The Brooklyn, the Golden Gate, the Sydney Harbour….. name a bridge leading to a major city and anyone who drives over it during peak hour will know the pain. In fact driving on any major roadway towards a Central Business District is generally a horrible experience. I read this article today about Australia blowing its luck as the lucky country largely due to traffic and transport issues. The pending urban congestion disaster. Well, as far as I can tell, the congestion disaster is already in most large cities. The reason it has never been fixed, and will never be fixed by wider roads and more public transport, is that transport is not the problem.
The real issues are two fold:
- People starting work at roughly the same time each day.
- People working in the same place.
The resulting transport issues are symptoms.
If governments wanted to solve the problem, they wouldn’t waste billions upgrading roads and bridges, they’d be creating corporate and personal tax incentives to work from home, and create a cultural shift away from ‘official’ business hours. Problem solved with a near zero infrastructure expense.
It’s times like this we need to remember why these problems arose in the first place. When officework first arrived as an addendum to industrialization, we didn’t have the ability to telecommute and office equipment was very expensive. So we centralised. When office hours first arose, it was because we needed the sun to literally shine in the windows so we could do our work in a pre-electricity era. The last time I looked, we all had electricity, we could work any time of the day, and telecommuting now comes at near zero cost. So I’m wondering why we let yesterday’s technology define how, when and where we work today?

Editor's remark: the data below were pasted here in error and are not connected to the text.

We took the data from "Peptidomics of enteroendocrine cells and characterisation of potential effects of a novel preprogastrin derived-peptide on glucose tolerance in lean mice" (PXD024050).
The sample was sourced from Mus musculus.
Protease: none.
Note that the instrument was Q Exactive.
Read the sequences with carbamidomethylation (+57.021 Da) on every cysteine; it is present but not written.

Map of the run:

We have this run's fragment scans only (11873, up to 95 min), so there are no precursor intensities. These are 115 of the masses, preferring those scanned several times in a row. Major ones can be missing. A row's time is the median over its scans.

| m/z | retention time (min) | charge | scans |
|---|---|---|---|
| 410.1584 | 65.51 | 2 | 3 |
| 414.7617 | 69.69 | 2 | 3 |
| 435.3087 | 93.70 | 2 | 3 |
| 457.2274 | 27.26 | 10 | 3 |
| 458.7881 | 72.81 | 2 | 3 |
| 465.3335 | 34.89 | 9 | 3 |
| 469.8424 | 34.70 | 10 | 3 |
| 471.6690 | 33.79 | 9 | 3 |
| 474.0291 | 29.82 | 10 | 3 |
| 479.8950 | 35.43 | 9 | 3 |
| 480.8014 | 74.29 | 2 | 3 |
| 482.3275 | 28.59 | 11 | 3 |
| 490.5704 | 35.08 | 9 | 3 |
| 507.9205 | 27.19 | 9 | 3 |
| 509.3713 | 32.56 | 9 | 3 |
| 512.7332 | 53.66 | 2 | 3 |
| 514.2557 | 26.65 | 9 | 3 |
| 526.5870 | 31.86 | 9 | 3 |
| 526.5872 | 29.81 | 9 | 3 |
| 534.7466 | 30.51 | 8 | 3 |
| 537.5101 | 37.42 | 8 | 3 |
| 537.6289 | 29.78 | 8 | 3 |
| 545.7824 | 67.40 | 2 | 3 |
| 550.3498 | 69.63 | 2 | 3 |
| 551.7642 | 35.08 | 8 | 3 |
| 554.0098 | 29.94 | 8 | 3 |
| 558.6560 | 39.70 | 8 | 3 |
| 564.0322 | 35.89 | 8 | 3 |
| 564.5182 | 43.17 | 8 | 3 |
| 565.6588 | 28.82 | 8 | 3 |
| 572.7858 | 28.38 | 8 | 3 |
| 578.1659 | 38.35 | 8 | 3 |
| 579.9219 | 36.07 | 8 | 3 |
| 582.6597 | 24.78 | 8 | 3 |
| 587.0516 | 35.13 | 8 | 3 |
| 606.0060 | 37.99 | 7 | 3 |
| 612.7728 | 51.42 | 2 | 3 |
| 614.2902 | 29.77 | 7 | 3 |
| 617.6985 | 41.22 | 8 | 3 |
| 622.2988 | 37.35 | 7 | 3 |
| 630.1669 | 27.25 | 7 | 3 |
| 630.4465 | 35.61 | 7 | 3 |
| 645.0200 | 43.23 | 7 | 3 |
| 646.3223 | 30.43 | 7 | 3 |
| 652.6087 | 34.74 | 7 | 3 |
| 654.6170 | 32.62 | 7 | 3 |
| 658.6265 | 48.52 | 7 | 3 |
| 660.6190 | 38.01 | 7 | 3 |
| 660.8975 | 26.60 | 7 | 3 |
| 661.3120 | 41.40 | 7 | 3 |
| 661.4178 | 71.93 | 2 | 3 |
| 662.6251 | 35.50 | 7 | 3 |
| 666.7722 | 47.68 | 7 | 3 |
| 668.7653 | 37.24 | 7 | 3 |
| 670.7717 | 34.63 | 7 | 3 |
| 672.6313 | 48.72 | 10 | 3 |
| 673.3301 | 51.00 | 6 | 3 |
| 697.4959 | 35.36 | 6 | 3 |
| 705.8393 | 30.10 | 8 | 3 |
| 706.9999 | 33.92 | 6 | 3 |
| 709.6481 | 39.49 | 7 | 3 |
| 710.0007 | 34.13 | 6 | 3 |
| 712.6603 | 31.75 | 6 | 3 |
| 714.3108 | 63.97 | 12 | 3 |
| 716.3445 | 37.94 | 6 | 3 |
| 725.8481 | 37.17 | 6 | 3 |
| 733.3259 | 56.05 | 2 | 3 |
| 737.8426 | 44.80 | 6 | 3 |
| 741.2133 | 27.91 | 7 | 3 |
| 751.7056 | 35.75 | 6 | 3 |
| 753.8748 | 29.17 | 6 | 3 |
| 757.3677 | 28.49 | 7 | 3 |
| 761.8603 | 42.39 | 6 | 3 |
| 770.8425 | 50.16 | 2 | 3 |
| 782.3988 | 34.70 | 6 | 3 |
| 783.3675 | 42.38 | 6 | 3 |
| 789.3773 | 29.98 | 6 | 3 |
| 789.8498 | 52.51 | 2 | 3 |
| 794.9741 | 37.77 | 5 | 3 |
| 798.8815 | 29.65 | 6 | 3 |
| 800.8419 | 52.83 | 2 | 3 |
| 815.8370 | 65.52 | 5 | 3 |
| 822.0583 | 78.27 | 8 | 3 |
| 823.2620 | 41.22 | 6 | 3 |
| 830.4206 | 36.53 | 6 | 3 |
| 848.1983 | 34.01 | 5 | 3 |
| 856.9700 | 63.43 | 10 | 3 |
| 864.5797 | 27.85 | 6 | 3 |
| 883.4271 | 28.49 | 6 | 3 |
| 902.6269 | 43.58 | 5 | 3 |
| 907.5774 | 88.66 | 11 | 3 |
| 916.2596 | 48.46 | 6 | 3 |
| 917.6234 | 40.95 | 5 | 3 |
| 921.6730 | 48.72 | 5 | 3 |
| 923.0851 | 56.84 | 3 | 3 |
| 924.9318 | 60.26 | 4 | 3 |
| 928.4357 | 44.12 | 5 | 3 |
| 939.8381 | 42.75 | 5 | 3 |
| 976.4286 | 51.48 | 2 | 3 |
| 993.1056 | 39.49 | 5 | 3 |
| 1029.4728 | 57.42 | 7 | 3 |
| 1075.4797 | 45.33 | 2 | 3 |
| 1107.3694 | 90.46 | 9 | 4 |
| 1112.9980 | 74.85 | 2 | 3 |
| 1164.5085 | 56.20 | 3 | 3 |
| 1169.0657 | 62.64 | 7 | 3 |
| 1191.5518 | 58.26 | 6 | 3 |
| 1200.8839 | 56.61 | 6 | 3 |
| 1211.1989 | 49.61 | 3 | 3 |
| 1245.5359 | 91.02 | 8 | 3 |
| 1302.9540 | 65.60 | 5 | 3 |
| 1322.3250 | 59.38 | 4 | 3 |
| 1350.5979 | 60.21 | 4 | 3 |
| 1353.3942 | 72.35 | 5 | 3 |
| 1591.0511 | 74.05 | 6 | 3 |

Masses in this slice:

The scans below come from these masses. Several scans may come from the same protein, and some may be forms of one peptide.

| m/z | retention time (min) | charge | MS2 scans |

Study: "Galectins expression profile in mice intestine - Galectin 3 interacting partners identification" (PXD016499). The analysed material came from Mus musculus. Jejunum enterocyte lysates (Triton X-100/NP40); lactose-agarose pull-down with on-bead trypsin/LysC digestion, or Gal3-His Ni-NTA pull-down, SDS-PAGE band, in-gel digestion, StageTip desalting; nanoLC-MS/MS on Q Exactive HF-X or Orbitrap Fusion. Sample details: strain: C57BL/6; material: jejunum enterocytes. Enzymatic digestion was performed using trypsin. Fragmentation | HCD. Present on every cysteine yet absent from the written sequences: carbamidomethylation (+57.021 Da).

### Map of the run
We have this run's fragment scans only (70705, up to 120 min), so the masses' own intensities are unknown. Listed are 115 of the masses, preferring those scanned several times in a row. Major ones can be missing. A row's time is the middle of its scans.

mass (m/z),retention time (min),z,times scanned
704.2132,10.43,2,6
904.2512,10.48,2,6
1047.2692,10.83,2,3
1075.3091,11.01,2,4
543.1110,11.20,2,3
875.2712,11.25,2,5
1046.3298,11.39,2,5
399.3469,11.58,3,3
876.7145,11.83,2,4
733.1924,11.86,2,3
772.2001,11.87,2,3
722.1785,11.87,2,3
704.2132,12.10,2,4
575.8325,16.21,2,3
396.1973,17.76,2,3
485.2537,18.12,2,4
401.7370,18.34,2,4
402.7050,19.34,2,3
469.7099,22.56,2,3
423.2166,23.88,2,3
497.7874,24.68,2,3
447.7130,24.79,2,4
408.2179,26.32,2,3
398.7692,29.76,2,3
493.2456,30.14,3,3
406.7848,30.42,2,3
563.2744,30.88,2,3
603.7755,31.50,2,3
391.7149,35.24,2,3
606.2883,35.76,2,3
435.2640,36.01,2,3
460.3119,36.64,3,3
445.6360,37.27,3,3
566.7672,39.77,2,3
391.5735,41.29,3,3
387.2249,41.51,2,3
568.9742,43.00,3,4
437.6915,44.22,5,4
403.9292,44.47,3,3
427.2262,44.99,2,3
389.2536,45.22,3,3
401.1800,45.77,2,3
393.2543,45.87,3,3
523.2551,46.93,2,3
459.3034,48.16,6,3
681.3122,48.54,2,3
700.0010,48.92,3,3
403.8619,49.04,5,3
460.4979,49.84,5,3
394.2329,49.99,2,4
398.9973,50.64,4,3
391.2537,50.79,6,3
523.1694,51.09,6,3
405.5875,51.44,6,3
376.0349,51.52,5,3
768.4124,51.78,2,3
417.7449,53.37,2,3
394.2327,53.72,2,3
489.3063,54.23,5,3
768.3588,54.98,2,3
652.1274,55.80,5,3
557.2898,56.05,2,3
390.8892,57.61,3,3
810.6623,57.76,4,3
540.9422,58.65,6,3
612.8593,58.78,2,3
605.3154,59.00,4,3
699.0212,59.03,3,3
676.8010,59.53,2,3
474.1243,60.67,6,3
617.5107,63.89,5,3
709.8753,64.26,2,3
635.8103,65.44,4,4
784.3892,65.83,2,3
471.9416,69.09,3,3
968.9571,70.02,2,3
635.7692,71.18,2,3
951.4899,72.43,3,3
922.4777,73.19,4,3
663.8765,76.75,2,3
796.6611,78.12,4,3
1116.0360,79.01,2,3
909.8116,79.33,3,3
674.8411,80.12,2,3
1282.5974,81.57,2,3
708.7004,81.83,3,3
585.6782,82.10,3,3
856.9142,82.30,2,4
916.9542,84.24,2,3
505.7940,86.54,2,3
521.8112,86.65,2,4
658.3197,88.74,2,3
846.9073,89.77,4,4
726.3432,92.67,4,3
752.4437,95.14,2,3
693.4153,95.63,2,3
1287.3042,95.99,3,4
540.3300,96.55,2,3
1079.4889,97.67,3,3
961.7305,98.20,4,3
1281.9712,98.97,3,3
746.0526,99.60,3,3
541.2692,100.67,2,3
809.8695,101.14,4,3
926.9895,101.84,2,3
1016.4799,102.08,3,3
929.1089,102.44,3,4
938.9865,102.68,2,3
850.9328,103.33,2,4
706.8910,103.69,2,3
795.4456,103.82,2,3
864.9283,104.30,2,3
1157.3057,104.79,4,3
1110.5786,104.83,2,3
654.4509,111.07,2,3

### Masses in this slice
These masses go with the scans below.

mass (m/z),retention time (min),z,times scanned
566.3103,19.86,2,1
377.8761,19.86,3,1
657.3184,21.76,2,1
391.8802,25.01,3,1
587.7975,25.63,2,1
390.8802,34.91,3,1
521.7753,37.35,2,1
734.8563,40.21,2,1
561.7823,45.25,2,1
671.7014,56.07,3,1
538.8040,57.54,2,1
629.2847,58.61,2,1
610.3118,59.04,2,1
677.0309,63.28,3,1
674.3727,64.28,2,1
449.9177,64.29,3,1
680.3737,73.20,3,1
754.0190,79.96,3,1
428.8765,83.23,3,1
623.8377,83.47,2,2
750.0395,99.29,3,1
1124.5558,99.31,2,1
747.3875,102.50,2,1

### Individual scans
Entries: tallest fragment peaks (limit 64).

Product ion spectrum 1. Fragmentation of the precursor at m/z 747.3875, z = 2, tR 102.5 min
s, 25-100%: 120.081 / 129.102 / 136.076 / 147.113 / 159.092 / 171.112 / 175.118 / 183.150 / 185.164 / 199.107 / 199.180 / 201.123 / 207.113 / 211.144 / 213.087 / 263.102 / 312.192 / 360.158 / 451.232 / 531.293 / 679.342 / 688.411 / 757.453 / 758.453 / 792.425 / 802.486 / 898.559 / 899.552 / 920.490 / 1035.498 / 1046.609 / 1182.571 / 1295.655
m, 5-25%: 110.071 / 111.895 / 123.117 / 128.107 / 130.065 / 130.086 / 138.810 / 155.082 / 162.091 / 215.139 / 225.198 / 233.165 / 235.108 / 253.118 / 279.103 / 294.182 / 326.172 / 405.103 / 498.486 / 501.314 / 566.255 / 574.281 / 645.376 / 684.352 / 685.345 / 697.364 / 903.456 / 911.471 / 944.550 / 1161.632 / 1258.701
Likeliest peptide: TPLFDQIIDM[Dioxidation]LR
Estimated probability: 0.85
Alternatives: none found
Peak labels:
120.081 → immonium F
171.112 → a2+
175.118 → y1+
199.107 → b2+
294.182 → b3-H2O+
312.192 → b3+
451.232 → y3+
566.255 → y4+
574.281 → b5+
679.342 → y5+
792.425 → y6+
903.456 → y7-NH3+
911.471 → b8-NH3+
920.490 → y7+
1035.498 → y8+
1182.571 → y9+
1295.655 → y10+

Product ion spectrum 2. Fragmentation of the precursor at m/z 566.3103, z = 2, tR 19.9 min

The average city worker spends an entire work day travelling each week – that’s 48 work days a year in a car. Having to go to the office every work day is legacy thinking with very high social and financial costs. I’m hoping it’s something we can overcome by simply trusting employees and leveraging the technology anyone who is reading this blog post already owns.